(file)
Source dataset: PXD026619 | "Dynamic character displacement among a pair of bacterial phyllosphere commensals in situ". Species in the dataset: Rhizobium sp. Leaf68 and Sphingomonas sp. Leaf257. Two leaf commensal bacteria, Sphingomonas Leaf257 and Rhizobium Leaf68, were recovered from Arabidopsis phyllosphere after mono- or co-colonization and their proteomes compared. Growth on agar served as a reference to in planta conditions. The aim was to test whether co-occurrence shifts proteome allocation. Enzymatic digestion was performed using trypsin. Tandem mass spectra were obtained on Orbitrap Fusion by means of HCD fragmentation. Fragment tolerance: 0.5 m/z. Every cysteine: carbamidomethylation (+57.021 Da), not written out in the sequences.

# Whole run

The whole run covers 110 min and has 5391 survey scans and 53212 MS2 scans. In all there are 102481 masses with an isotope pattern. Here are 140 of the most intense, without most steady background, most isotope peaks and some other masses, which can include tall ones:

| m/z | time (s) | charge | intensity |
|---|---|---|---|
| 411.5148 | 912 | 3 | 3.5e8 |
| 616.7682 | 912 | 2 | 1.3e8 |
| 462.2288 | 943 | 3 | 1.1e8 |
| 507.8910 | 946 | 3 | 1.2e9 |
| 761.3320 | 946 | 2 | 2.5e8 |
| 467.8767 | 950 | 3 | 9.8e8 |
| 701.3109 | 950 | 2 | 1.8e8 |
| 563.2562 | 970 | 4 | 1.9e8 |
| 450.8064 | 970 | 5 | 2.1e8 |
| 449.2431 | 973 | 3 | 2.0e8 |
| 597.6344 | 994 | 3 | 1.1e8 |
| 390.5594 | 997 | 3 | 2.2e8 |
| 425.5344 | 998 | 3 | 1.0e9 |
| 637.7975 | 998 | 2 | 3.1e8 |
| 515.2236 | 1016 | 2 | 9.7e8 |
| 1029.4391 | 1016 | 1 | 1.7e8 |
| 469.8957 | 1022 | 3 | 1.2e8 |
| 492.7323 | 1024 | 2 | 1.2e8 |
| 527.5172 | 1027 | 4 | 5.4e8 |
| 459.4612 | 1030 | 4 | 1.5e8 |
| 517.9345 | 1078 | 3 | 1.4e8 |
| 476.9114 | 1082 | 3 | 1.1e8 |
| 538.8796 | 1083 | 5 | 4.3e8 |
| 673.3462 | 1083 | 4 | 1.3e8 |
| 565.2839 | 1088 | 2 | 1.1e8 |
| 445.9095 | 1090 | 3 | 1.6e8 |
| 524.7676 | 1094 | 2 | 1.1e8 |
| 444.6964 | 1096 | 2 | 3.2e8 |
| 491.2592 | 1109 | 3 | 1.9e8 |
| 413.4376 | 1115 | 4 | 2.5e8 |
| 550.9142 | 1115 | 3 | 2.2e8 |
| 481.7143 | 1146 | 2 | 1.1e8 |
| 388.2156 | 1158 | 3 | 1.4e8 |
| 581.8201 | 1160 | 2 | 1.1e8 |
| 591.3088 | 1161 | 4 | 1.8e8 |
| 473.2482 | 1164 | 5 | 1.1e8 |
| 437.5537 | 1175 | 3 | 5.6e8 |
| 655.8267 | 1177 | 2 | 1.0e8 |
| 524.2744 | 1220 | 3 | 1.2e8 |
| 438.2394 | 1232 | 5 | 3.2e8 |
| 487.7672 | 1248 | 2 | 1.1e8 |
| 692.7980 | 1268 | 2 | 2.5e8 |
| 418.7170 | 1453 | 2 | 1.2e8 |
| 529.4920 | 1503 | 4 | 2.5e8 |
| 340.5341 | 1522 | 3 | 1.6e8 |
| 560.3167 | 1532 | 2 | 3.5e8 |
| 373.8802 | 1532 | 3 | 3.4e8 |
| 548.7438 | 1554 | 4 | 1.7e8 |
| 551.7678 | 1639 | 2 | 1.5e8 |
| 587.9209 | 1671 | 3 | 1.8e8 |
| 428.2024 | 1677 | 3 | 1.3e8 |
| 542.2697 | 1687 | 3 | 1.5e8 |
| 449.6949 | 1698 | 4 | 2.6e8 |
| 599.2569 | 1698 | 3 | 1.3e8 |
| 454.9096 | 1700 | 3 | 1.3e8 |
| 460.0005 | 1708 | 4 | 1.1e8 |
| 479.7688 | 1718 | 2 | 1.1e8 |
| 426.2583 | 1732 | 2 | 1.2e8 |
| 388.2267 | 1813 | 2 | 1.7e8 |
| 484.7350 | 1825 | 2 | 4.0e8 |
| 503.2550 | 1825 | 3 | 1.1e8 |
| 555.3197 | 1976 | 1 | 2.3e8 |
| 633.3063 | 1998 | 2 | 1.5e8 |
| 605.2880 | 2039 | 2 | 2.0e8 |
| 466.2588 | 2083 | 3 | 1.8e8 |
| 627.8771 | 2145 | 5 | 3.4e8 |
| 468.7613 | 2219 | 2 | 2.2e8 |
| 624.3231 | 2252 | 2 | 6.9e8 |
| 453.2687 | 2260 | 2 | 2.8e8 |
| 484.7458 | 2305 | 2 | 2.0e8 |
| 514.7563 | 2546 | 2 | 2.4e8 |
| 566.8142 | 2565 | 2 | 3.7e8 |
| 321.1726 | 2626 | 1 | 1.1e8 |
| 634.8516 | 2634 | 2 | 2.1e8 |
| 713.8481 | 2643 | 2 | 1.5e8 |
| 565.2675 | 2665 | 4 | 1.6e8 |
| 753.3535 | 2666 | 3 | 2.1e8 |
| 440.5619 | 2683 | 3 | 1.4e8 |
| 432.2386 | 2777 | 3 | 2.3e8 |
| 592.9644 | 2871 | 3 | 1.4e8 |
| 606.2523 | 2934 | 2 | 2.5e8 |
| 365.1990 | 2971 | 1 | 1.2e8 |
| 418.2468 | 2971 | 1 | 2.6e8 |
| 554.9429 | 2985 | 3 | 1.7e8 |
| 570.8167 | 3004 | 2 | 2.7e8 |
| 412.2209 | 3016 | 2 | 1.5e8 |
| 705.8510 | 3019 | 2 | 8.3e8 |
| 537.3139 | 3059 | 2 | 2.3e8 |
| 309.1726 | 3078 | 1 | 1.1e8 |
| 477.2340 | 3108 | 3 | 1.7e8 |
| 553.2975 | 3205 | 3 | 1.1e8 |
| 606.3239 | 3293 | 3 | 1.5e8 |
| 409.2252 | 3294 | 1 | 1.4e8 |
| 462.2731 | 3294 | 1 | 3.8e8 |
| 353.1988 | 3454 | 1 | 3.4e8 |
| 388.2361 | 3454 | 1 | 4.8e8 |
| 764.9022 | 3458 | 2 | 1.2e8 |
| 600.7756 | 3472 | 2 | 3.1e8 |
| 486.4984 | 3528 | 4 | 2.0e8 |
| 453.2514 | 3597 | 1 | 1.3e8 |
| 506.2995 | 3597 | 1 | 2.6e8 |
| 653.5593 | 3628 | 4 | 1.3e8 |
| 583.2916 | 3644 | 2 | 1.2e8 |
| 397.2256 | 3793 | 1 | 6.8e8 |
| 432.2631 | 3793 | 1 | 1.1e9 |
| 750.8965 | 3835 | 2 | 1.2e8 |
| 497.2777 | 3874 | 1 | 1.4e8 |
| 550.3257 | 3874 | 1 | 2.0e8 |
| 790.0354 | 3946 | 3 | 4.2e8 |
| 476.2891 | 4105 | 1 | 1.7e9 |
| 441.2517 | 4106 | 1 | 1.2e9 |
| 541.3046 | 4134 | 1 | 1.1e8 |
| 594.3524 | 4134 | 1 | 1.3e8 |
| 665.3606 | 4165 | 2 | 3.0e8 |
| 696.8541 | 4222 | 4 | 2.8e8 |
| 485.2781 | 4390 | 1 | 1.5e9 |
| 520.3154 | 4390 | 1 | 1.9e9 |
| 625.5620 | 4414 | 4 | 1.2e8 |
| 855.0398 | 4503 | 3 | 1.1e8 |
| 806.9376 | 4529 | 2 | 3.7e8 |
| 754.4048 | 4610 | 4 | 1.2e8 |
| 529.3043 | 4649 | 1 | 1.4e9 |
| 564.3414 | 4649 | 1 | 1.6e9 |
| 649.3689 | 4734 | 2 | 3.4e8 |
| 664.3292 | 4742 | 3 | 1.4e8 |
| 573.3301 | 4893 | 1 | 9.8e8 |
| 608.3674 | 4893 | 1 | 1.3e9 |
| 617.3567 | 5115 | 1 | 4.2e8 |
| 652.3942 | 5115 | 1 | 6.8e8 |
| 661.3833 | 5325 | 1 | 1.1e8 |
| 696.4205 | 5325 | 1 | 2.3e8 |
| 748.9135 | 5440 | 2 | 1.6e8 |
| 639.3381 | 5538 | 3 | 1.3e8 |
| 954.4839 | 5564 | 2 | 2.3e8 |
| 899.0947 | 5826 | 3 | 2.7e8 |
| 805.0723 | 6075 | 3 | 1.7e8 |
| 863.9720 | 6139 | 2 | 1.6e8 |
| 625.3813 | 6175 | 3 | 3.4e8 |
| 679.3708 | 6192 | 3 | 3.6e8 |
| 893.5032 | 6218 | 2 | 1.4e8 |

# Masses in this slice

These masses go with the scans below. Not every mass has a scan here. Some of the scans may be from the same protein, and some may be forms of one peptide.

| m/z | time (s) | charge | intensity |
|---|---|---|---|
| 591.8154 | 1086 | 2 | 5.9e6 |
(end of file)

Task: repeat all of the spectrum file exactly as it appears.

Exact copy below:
Source dataset: PXD026619 | "Dynamic character displacement among a pair of bacterial phyllosphere commensals in situ". Species in the dataset: Rhizobium sp. Leaf68 and Sphingomonas sp. Leaf257. Two leaf commensal bacteria, Sphingomonas Leaf257 and Rhizobium Leaf68, were recovered from Arabidopsis phyllosphere after mono- or co-colonization and their proteomes compared. Growth on agar served as a reference to in planta conditions. The aim was to test whether co-occurrence shifts proteome allocation. Enzymatic digestion was performed using trypsin. Tandem mass spectra were obtained on Orbitrap Fusion by means of HCD fragmentation. Fragment tolerance: 0.5 m/z. Every cysteine: carbamidomethylation (+57.021 Da), not written out in the sequences.

# Whole run

The whole run covers 110 min and has 5391 survey scans and 53212 MS2 scans. In all there are 102481 masses with an isotope pattern. Here are 140 of the most intense, without most steady background, most isotope peaks and some other masses, which can include tall ones:

| m/z | time (s) | charge | intensity |
|---|---|---|---|
| 411.5148 | 912 | 3 | 3.5e8 |
| 616.7682 | 912 | 2 | 1.3e8 |
| 462.2288 | 943 | 3 | 1.1e8 |
| 507.8910 | 946 | 3 | 1.2e9 |
| 761.3320 | 946 | 2 | 2.5e8 |
| 467.8767 | 950 | 3 | 9.8e8 |
| 701.3109 | 950 | 2 | 1.8e8 |
| 563.2562 | 970 | 4 | 1.9e8 |
| 450.8064 | 970 | 5 | 2.1e8 |
| 449.2431 | 973 | 3 | 2.0e8 |
| 597.6344 | 994 | 3 | 1.1e8 |
| 390.5594 | 997 | 3 | 2.2e8 |
| 425.5344 | 998 | 3 | 1.0e9 |
| 637.7975 | 998 | 2 | 3.1e8 |
| 515.2236 | 1016 | 2 | 9.7e8 |
| 1029.4391 | 1016 | 1 | 1.7e8 |
| 469.8957 | 1022 | 3 | 1.2e8 |
| 492.7323 | 1024 | 2 | 1.2e8 |
| 527.5172 | 1027 | 4 | 5.4e8 |
| 459.4612 | 1030 | 4 | 1.5e8 |
| 517.9345 | 1078 | 3 | 1.4e8 |
| 476.9114 | 1082 | 3 | 1.1e8 |
| 538.8796 | 1083 | 5 | 4.3e8 |
| 673.3462 | 1083 | 4 | 1.3e8 |
| 565.2839 | 1088 | 2 | 1.1e8 |
| 445.9095 | 1090 | 3 | 1.6e8 |
| 524.7676 | 1094 | 2 | 1.1e8 |
| 444.6964 | 1096 | 2 | 3.2e8 |
| 491.2592 | 1109 | 3 | 1.9e8 |
| 413.4376 | 1115 | 4 | 2.5e8 |
| 550.9142 | 1115 | 3 | 2.2e8 |
| 481.7143 | 1146 | 2 | 1.1e8 |
| 388.2156 | 1158 | 3 | 1.4e8 |
| 581.8201 | 1160 | 2 | 1.1e8 |
| 591.3088 | 1161 | 4 | 1.8e8 |
| 473.2482 | 1164 | 5 | 1.1e8 |
| 437.5537 | 1175 | 3 | 5.6e8 |
| 655.8267 | 1177 | 2 | 1.0e8 |
| 524.2744 | 1220 | 3 | 1.2e8 |
| 438.2394 | 1232 | 5 | 3.2e8 |
| 487.7672 | 1248 | 2 | 1.1e8 |
| 692.7980 | 1268 | 2 | 2.5e8 |
| 418.7170 | 1453 | 2 | 1.2e8 |
| 529.4920 | 1503 | 4 | 2.5e8 |
| 340.5341 | 1522 | 3 | 1.6e8 |
| 560.3167 | 1532 | 2 | 3.5e8 |
| 373.8802 | 1532 | 3 | 3.4e8 |
| 548.7438 | 1554 | 4 | 1.7e8 |
| 551.7678 | 1639 | 2 | 1.5e8 |
| 587.9209 | 1671 | 3 | 1.8e8 |
| 428.2024 | 1677 | 3 | 1.3e8 |
| 542.2697 | 1687 | 3 | 1.5e8 |
| 449.6949 | 1698 | 4 | 2.6e8 |
| 599.2569 | 1698 | 3 | 1.3e8 |
| 454.9096 | 1700 | 3 | 1.3e8 |
| 460.0005 | 1708 | 4 | 1.1e8 |
| 479.7688 | 1718 | 2 | 1.1e8 |
| 426.2583 | 1732 | 2 | 1.2e8 |
| 388.2267 | 1813 | 2 | 1.7e8 |
| 484.7350 | 1825 | 2 | 4.0e8 |
| 503.2550 | 1825 | 3 | 1.1e8 |
| 555.3197 | 1976 | 1 | 2.3e8 |
| 633.3063 | 1998 | 2 | 1.5e8 |
| 605.2880 | 2039 | 2 | 2.0e8 |
| 466.2588 | 2083 | 3 | 1.8e8 |
| 627.8771 | 2145 | 5 | 3.4e8 |
| 468.7613 | 2219 | 2 | 2.2e8 |
| 624.3231 | 2252 | 2 | 6.9e8 |
| 453.2687 | 2260 | 2 | 2.8e8 |
| 484.7458 | 2305 | 2 | 2.0e8 |
| 514.7563 | 2546 | 2 | 2.4e8 |
| 566.8142 | 2565 | 2 | 3.7e8 |
| 321.1726 | 2626 | 1 | 1.1e8 |
| 634.8516 | 2634 | 2 | 2.1e8 |
| 713.8481 | 2643 | 2 | 1.5e8 |
| 565.2675 | 2665 | 4 | 1.6e8 |
| 753.3535 | 2666 | 3 | 2.1e8 |
| 440.5619 | 2683 | 3 | 1.4e8 |
| 432.2386 | 2777 | 3 | 2.3e8 |
| 592.9644 | 2871 | 3 | 1.4e8 |
| 606.2523 | 2934 | 2 | 2.5e8 |
| 365.1990 | 2971 | 1 | 1.2e8 |
| 418.2468 | 2971 | 1 | 2.6e8 |
| 554.9429 | 2985 | 3 | 1.7e8 |
| 570.8167 | 3004 | 2 | 2.7e8 |
| 412.2209 | 3016 | 2 | 1.5e8 |
| 705.8510 | 3019 | 2 | 8.3e8 |
| 537.3139 | 3059 | 2 | 2.3e8 |
| 309.1726 | 3078 | 1 | 1.1e8 |
| 477.2340 | 3108 | 3 | 1.7e8 |
| 553.2975 | 3205 | 3 | 1.1e8 |
| 606.3239 | 3293 | 3 | 1.5e8 |
| 409.2252 | 3294 | 1 | 1.4e8 |
| 462.2731 | 3294 | 1 | 3.8e8 |
| 353.1988 | 3454 | 1 | 3.4e8 |
| 388.2361 | 3454 | 1 | 4.8e8 |
| 764.9022 | 3458 | 2 | 1.2e8 |
| 600.7756 | 3472 | 2 | 3.1e8 |
| 486.4984 | 3528 | 4 | 2.0e8 |
| 453.2514 | 3597 | 1 | 1.3e8 |
| 506.2995 | 3597 | 1 | 2.6e8 |
| 653.5593 | 3628 | 4 | 1.3e8 |
| 583.2916 | 3644 | 2 | 1.2e8 |
| 397.2256 | 3793 | 1 | 6.8e8 |
| 432.2631 | 3793 | 1 | 1.1e9 |
| 750.8965 | 3835 | 2 | 1.2e8 |
| 497.2777 | 3874 | 1 | 1.4e8 |
| 550.3257 | 3874 | 1 | 2.0e8 |
| 790.0354 | 3946 | 3 | 4.2e8 |
| 476.2891 | 4105 | 1 | 1.7e9 |
| 441.2517 | 4106 | 1 | 1.2e9 |
| 541.3046 | 4134 | 1 | 1.1e8 |
| 594.3524 | 4134 | 1 | 1.3e8 |
| 665.3606 | 4165 | 2 | 3.0e8 |
| 696.8541 | 4222 | 4 | 2.8e8 |
| 485.2781 | 4390 | 1 | 1.5e9 |
| 520.3154 | 4390 | 1 | 1.9e9 |
| 625.5620 | 4414 | 4 | 1.2e8 |
| 855.0398 | 4503 | 3 | 1.1e8 |
| 806.9376 | 4529 | 2 | 3.7e8 |
| 754.4048 | 4610 | 4 | 1.2e8 |
| 529.3043 | 4649 | 1 | 1.4e9 |
| 564.3414 | 4649 | 1 | 1.6e9 |
| 649.3689 | 4734 | 2 | 3.4e8 |
| 664.3292 | 4742 | 3 | 1.4e8 |
| 573.3301 | 4893 | 1 | 9.8e8 |
| 608.3674 | 4893 | 1 | 1.3e9 |
| 617.3567 | 5115 | 1 | 4.2e8 |
| 652.3942 | 5115 | 1 | 6.8e8 |
| 661.3833 | 5325 | 1 | 1.1e8 |
| 696.4205 | 5325 | 1 | 2.3e8 |
| 748.9135 | 5440 | 2 | 1.6e8 |
| 639.3381 | 5538 | 3 | 1.3e8 |
| 954.4839 | 5564 | 2 | 2.3e8 |
| 899.0947 | 5826 | 3 | 2.7e8 |
| 805.0723 | 6075 | 3 | 1.7e8 |
| 863.9720 | 6139 | 2 | 1.6e8 |
| 625.3813 | 6175 | 3 | 3.4e8 |
| 679.3708 | 6192 | 3 | 3.6e8 |
| 893.5032 | 6218 | 2 | 1.4e8 |

# Masses in this slice

These masses go with the scans below. Not every mass has a scan here. Some of the scans may be from the same protein, and some may be forms of one peptide.

| m/z | time (s) | charge | intensity |
|---|---|---|---|
| 591.8154 | 1086 | 2 | 5.9e6 |